One thing that I’ve noticed is that the plant spacing in Brazil does not seem to be very good. I’ve had a look at a couple of scientific papers on the subject, and there isn’t a definitive answer, but some trials do find quite significant yield losses from poor spacing within the row. I do wonder whether this is an area with some room for improvement, and it’s fairly low-hanging fruit. In one field I saw four plants on top of each other but I didn’t want to seem rude by photographing it on front of the farmer. No wonder I’m renowned for my diplomacy.
My car is quite often looks a bit like this, the difference being our mud is a boring browny/grey colour. I am obviously a lot less cool than this guy.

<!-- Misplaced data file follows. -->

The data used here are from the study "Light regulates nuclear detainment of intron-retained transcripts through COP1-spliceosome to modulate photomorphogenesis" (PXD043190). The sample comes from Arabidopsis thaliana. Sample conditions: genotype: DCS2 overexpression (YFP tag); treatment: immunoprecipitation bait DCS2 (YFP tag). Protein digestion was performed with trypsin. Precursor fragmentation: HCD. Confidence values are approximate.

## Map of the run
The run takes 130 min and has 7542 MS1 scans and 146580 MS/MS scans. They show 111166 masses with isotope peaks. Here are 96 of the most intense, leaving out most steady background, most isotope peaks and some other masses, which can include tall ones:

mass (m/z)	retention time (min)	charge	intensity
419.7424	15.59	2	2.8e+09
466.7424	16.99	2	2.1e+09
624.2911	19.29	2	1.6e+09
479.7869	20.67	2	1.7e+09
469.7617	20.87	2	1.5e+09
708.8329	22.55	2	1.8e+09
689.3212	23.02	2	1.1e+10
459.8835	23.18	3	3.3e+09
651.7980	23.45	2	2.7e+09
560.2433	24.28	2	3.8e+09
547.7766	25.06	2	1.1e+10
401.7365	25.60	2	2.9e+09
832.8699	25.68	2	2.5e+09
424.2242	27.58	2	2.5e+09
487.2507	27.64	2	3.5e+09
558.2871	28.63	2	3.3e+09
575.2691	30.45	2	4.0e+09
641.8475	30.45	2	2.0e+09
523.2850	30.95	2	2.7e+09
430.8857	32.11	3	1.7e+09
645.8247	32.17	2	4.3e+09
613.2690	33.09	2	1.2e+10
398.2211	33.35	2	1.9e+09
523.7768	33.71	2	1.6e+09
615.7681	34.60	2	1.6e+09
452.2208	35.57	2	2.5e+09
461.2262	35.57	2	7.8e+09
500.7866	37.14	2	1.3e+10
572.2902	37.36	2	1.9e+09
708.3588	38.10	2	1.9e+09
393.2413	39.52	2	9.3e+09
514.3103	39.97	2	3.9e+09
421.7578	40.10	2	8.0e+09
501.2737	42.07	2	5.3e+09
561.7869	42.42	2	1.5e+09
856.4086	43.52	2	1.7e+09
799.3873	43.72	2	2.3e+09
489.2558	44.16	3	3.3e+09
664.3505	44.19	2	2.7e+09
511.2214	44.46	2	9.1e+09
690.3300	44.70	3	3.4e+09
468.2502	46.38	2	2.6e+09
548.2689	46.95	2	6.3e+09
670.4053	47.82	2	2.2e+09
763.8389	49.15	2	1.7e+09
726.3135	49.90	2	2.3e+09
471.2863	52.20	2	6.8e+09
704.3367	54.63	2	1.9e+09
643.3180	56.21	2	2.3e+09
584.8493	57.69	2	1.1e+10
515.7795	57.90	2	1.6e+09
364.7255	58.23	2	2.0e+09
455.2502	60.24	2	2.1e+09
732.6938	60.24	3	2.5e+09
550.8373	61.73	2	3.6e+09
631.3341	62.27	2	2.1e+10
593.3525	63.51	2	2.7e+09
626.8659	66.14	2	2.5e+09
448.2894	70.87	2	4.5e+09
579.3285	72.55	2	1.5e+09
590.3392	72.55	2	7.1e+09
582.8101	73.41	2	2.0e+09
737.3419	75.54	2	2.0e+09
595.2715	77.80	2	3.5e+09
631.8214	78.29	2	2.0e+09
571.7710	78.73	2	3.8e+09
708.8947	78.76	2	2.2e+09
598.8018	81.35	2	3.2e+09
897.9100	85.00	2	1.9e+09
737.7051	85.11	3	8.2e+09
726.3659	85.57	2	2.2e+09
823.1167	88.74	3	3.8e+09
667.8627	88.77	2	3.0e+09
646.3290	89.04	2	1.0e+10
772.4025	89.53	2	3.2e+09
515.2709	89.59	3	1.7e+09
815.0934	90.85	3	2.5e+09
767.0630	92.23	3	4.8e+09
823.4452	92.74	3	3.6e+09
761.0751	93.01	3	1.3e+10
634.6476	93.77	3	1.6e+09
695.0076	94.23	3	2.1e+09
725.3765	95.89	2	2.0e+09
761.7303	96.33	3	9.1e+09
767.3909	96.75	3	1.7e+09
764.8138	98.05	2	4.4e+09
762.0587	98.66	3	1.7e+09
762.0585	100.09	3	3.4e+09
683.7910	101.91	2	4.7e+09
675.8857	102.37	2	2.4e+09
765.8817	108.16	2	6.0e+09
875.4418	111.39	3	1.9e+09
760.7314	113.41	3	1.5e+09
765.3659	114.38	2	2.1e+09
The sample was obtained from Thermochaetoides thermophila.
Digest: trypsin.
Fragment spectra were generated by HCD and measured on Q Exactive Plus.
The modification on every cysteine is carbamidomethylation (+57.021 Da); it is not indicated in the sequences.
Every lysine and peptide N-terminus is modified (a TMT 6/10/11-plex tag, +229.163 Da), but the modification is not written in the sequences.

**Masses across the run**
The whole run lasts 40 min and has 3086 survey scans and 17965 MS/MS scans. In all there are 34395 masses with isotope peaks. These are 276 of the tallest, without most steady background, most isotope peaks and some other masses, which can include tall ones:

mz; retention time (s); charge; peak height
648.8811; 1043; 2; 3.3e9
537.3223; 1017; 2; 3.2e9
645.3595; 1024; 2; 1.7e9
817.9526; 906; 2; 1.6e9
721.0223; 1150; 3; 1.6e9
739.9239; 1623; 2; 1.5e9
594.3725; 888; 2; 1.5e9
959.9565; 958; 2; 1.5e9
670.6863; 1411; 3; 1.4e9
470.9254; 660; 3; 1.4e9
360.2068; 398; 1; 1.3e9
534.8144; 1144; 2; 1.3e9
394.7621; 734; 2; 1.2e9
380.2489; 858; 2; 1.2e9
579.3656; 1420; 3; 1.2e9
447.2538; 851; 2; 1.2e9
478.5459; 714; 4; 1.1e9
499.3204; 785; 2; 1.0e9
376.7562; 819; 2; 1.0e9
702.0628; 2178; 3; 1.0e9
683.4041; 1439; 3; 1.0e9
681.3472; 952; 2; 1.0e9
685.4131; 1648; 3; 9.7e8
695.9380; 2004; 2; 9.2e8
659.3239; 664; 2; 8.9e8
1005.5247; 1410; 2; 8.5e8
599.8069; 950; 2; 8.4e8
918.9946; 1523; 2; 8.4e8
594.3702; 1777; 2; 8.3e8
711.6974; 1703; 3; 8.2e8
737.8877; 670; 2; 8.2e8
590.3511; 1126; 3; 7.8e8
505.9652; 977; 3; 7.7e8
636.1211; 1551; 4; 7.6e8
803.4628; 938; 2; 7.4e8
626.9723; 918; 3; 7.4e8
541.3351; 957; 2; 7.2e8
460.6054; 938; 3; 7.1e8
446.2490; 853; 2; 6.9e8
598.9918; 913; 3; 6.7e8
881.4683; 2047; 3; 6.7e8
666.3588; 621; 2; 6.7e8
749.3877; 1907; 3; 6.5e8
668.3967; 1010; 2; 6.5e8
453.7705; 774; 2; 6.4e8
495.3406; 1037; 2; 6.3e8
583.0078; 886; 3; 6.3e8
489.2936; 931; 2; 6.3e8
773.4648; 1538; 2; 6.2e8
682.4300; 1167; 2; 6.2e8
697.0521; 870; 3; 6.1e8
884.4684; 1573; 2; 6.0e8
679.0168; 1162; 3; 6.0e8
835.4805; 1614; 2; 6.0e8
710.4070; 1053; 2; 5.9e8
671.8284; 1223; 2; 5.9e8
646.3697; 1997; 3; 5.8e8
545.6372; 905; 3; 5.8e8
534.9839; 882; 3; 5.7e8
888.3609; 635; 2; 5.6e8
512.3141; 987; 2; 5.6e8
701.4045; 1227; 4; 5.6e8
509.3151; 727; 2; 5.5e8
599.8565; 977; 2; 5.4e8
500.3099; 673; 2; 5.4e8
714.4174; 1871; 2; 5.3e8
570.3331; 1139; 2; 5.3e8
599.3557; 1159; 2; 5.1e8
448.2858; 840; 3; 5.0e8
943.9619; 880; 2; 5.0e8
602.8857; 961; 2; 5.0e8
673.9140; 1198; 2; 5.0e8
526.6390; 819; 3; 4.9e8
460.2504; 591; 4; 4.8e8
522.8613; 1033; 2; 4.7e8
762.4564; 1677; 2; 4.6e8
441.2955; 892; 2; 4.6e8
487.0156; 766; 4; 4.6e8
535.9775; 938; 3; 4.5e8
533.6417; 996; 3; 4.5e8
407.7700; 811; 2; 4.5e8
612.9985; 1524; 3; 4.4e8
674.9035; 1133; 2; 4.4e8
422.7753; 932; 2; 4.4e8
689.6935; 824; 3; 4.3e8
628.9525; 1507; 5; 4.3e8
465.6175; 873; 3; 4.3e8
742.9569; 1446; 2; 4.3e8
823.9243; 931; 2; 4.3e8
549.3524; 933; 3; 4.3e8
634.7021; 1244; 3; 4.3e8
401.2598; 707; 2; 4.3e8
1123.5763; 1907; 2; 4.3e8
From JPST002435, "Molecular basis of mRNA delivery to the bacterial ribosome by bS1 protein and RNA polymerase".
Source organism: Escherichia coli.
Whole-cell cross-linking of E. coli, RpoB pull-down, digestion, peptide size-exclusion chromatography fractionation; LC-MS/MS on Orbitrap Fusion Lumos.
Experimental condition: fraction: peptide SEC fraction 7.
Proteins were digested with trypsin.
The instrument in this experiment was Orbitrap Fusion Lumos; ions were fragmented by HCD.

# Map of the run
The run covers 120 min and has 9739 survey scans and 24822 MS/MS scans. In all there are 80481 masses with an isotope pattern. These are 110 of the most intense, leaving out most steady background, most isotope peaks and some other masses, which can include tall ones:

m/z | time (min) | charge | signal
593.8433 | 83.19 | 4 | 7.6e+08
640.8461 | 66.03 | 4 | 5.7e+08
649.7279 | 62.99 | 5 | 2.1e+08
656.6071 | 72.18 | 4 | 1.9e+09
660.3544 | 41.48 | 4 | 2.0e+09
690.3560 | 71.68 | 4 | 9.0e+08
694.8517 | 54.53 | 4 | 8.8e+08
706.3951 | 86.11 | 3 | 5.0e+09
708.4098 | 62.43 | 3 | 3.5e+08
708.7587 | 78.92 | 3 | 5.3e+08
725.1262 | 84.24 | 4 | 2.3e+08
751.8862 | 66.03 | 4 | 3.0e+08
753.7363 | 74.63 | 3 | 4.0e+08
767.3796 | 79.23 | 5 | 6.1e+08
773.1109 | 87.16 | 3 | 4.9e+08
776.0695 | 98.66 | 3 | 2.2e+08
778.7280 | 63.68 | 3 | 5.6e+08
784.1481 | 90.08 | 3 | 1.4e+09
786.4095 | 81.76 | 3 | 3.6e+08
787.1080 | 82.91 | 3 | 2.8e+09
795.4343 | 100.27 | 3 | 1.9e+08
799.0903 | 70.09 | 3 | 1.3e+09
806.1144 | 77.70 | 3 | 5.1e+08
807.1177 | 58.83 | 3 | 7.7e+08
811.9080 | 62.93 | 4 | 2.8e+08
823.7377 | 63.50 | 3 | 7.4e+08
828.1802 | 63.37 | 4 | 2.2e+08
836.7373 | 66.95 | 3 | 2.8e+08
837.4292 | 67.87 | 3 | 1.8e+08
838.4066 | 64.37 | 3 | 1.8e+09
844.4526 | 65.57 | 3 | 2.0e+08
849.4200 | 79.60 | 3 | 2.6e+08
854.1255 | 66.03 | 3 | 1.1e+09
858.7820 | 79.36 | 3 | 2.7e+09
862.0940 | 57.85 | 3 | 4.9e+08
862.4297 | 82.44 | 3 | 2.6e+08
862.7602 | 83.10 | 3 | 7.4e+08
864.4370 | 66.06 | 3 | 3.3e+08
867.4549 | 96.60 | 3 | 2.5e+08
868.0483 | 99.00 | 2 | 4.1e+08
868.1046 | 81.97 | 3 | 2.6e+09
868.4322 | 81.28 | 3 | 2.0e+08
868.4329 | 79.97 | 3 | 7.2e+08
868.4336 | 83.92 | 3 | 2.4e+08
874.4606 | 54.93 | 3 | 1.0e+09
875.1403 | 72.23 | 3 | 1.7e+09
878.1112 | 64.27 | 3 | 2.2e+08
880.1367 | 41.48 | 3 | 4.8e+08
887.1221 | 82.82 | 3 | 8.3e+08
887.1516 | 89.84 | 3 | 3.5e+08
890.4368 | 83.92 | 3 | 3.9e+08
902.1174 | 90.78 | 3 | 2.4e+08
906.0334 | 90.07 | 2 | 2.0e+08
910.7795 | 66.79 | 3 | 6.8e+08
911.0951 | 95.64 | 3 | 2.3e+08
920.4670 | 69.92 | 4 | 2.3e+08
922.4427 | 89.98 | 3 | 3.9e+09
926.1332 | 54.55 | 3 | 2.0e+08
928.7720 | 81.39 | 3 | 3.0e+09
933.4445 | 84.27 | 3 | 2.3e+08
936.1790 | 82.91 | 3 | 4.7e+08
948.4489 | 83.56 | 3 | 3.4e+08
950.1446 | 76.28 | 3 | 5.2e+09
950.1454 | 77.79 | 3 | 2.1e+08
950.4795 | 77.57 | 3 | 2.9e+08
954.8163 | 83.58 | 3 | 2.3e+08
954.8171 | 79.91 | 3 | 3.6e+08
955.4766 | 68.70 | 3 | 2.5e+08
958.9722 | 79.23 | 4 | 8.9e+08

In the afternoon we visited another guy farming the usual suspects. What made it interesting was that he had a 50% pasture system, and his neighbour was entirely cropping. I like this sort of setup as you can jump over the fence and see if anything looks different. Here we have three slices of soil taken from very near each other. On the left is from the neighbour’s farm (no-till & cover crops, but no grazing). In the middle was the farm I visited (no-till, same crops, but 50% pasture). On the right was from permanent grass on the roadside. It’s a very unscientific test, but the samples did follow the expected pattern. The left hand sample was the lightest of all, which is a basic indicator of lower SOM levels. It also did not crumble into as many pieces, and had more horizontal fracturing, maybe indicating a bit of compaction? The sample on the right was noticeably darker, and much more crumbly. The middle sample was in between the others (literally and figuratively!). What does this tell us? Possibly nothing at all, but it’s interesting to see a difference in the soil that, maybe, was caused by a change in management.